We are saddened that professor Robert E. “Bob” Lucas Jr. passed away on Monday, May 15, 2023. Since the early 1970s, the Research Division of the Federal Reserve Bank of Minneapolis has had the privilege to establish a close collaboration with Bob that has influenced and transformed generations of economists and policymakers.
Bob was a deep and revolutionary thinker. As our colleague V.V. Chari put it, Bob was the “architect of modern macroeconomics,” introducing a “sea change” in how theory is applied to essential macroeconomic questions. He won the 1995 Nobel Prize in Economics for “having developed and applied the hypothesis of rational expectations, and thereby having transformed macroeconomic analysis and deepened our understanding of economic policy.”
Bob’s work provided new foundations to economic policy analysis, including monetary policy. Considerations about expectations are nowadays central to the policy discussion. The frameworks used by central banks all over the world incorporate the insights of the “Lucas critique.” We were able to honor these revolutionary contributions at a Minneapolis Fed September 2022 conference, Foundations of Monetary Policy, timed with the 50th anniversary of a seminal Lucas paper that cemented the role of rational expectations in macroeconomic research.
At the Minneapolis Fed, Bob was an inspiration, mentor, reviewer, and collaborator for countless economists, past and present. His ideas and friendship were indispensable to a group of pioneering scholars known as the “four horsemen” (Ed Prescott, Tom Sargent, Christopher Sims, and Neil Wallace), who together placed the Minneapolis Fed and University of Minnesota at the forefront of economic thought and earned multiple Nobels themselves. He played a formative role in the careers of many of our current staff economists and consultants, who remember him fondly (see below).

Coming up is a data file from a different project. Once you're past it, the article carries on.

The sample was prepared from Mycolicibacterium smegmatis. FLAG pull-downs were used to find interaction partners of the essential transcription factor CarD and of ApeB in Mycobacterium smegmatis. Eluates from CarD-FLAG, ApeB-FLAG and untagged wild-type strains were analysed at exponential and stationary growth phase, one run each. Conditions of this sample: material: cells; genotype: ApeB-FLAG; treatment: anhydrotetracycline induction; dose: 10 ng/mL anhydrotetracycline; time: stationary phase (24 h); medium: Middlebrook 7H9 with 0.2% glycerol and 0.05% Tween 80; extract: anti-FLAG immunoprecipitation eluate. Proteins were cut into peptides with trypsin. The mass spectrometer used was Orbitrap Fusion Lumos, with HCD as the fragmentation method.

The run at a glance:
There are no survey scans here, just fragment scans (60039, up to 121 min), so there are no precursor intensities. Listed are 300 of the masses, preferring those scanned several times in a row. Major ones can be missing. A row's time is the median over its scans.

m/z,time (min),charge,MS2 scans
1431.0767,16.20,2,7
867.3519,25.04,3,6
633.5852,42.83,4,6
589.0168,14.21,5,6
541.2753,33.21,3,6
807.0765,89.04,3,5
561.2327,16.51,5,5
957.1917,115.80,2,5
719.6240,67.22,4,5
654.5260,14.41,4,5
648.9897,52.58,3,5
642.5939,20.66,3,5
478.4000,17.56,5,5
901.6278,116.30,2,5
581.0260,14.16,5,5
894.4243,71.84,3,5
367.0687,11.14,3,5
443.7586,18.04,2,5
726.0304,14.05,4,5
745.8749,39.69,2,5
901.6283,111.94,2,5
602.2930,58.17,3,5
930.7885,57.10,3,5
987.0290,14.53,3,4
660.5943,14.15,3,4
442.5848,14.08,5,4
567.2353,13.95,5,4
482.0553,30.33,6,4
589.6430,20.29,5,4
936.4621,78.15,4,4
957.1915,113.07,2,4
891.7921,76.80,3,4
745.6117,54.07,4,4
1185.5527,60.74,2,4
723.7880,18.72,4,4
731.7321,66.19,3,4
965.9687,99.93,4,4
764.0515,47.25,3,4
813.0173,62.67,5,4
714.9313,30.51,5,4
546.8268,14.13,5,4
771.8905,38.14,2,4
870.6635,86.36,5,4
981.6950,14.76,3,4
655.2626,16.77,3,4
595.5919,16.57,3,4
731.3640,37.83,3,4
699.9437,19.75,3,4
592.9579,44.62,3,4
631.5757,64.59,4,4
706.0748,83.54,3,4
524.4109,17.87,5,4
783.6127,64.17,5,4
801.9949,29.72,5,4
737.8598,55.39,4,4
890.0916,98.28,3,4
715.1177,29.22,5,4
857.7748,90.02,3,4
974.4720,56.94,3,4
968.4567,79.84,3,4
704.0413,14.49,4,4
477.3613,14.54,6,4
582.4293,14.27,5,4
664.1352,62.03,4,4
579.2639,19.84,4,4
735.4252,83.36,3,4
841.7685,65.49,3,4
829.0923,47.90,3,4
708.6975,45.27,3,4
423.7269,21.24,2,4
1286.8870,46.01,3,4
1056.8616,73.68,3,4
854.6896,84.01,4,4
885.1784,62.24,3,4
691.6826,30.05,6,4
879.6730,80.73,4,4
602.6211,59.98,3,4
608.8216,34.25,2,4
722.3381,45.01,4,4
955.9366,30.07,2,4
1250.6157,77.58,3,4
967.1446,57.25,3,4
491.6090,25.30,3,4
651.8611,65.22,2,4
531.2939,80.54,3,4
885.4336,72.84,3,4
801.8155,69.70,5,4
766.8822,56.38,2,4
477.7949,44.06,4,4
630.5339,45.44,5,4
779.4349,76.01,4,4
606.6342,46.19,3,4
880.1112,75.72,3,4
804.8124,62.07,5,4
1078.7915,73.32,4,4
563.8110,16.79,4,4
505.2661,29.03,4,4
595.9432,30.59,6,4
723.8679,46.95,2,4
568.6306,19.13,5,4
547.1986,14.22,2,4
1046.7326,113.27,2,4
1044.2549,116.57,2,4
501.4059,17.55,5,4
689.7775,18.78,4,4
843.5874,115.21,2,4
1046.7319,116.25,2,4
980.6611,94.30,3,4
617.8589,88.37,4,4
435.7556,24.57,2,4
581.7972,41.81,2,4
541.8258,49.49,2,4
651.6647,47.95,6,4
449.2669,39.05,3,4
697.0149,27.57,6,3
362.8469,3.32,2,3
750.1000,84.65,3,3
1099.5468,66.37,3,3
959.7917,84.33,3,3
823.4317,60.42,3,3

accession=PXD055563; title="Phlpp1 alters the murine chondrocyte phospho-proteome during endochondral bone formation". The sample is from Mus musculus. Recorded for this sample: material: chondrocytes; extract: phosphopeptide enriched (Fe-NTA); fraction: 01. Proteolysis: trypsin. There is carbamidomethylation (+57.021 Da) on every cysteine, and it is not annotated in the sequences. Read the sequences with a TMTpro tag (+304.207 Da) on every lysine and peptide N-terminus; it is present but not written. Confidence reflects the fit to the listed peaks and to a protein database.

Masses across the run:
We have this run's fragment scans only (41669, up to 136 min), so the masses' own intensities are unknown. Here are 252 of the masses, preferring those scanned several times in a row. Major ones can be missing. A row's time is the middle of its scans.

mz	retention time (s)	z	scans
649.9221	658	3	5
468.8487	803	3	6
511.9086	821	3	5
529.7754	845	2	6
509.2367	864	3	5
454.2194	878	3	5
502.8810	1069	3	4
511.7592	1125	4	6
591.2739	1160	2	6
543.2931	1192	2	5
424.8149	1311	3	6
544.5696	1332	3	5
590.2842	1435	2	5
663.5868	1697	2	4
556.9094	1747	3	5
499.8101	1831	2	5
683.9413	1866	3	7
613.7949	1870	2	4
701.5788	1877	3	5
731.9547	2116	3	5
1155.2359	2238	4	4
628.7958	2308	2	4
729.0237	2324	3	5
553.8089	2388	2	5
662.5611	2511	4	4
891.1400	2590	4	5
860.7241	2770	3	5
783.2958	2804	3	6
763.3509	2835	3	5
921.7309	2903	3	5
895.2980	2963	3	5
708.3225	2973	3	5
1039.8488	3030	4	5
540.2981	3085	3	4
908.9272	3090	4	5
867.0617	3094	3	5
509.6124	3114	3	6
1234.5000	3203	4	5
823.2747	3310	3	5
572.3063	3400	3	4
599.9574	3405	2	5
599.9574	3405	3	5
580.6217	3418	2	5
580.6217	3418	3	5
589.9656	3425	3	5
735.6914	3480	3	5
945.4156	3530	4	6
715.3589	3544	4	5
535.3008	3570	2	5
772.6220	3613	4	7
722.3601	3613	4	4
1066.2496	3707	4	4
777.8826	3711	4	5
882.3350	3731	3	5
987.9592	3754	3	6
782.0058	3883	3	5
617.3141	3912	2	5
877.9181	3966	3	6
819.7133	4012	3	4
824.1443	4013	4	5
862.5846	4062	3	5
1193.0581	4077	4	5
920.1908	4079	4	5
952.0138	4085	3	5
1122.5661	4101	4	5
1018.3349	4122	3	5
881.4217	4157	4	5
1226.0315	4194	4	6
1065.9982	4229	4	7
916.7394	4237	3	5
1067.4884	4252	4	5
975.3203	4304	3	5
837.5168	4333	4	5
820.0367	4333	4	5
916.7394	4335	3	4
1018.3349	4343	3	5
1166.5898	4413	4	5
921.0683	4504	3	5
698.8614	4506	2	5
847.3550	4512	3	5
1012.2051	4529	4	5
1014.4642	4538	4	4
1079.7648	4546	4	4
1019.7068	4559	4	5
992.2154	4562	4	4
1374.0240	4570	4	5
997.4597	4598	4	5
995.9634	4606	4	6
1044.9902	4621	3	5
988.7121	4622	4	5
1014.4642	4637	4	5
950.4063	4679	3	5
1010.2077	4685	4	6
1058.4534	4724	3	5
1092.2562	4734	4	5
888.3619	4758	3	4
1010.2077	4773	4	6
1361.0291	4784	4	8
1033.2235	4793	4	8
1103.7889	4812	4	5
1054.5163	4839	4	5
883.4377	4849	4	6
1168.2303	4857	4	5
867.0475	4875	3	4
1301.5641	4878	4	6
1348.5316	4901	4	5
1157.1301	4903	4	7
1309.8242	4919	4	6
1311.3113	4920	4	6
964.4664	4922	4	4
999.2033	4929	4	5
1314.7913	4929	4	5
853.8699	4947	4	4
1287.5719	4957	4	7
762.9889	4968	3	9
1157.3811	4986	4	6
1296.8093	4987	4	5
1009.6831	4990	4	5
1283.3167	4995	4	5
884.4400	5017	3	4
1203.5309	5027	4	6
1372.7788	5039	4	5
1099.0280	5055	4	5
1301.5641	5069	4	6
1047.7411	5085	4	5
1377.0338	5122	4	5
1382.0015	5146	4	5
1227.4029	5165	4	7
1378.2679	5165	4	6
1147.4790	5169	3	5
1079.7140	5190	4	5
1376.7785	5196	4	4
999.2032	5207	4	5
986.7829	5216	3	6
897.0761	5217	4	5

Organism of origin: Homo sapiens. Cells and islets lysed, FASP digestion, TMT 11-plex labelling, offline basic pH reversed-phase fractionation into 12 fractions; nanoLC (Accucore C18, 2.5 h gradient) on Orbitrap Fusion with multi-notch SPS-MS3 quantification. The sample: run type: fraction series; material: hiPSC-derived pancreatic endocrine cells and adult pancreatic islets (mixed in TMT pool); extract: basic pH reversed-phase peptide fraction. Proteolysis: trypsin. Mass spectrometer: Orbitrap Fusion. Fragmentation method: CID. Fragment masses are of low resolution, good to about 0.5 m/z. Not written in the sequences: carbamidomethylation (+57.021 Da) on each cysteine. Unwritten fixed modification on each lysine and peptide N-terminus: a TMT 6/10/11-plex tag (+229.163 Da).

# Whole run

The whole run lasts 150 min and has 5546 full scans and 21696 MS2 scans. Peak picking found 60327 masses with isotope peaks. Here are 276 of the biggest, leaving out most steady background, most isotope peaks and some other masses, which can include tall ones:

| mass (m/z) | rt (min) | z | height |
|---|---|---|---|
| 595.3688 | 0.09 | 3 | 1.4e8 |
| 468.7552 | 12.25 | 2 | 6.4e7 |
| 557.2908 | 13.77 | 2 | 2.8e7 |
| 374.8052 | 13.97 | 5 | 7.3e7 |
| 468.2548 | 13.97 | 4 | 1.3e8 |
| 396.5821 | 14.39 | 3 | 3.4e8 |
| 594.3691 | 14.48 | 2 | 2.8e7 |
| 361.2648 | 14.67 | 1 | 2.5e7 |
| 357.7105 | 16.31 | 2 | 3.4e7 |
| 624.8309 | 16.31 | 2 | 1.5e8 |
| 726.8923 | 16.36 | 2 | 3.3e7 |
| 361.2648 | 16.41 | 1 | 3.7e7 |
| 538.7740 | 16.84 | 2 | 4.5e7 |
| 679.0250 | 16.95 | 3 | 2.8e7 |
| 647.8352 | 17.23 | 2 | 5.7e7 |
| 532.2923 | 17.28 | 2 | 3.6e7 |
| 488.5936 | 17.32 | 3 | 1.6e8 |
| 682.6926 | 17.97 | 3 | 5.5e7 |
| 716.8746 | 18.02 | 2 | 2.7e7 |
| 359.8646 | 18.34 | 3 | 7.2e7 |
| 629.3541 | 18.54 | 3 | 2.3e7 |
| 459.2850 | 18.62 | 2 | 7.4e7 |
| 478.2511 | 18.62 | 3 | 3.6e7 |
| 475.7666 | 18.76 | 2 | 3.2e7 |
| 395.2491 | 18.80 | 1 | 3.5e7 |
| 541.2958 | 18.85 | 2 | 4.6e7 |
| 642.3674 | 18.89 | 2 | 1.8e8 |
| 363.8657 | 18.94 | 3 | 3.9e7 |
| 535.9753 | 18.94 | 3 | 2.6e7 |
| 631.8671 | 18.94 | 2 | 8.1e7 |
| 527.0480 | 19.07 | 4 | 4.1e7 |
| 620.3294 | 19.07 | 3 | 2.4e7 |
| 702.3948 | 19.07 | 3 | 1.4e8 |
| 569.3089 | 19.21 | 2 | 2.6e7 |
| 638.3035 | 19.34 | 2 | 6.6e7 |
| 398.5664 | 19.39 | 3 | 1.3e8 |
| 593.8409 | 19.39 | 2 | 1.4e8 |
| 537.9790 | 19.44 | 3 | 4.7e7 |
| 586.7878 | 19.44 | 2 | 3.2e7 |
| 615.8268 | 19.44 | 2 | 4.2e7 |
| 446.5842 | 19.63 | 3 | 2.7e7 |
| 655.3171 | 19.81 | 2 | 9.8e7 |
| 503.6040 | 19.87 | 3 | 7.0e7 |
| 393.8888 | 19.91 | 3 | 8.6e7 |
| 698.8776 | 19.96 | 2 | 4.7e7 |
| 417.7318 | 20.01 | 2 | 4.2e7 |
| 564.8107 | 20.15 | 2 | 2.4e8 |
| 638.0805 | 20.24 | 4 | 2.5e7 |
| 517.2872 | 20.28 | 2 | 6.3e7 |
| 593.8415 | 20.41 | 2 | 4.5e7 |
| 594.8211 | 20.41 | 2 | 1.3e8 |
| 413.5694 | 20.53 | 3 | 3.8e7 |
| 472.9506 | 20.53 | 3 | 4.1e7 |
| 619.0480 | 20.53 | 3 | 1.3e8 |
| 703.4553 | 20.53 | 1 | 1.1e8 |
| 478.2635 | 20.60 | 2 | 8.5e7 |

Bob’s innovations in economic theory operated at the highest level, yet he was gifted and devoted to helping his ideas reach a broader audience. These included an interview with the Minneapolis Fed’s then-newspaper—on topics ranging from his critique of Keynesian economics to his prior life as a second baseman—and a perennially popular, accessible article extolling the power of the economic growth: “The potential for improving the lives of poor people by finding different ways of distributing current production,” Bob wrote, “is nothing compared to the apparently limitless potential of increasing production.”
We extend our deepest sympathies to Nancy; his sons, Stephen and Joseph; his sister, Jenepher; his brother, Peter; and his grandchildren. We will immensely miss him as a teacher, as a colleague, and, above all, as a friend.
Remembrances from colleagues
“Bob was my hero from my undergraduate studies. When I had to choose among graduate programs, Andrea Buraschi contacted me and told me ‘Bob Lucas asked me to call you.’ With that, the decision was done.”
“Over the years, I had the privilege to take Bob’s courses, to be his Teaching Assistant, to have him on my thesis committee, and to have him as a lifelong mentor and friend with whom I shared many pleasant occasions. He was a big asset during all the Chicago years of my career, even after I graduated.”
“I was always impressed by the incredible clarity of Bob’s papers. He often dealt with very difficult problems and yet he was able to make them accessible to any decently trained economist. The same clarity shone through our precious conversations, whether they were about my research, his, or somebody else’s.”
—Marco Bassetto, monetary advisor at the Federal Reserve Bank of Minneapolis
“Bob Lucas forever transformed economics. He was a unique scientist whose ideas and methodological contributions laid the grounds for modern macroeconomics. His presence will be dearly missed, but his legacy will endure and continue to inspire future generations.”
—Javier Bianchi, monetary advisor at the Federal Reserve Bank of Minneapolis
“All macroeconomists have become orphans. I was privileged enough to be Bob’s student in the late ’80s. His classes were absolutely fascinating. Like most academic economists, I spent over twenty years in school. That means a very large number of teachers. Bob clearly stands out as the best.”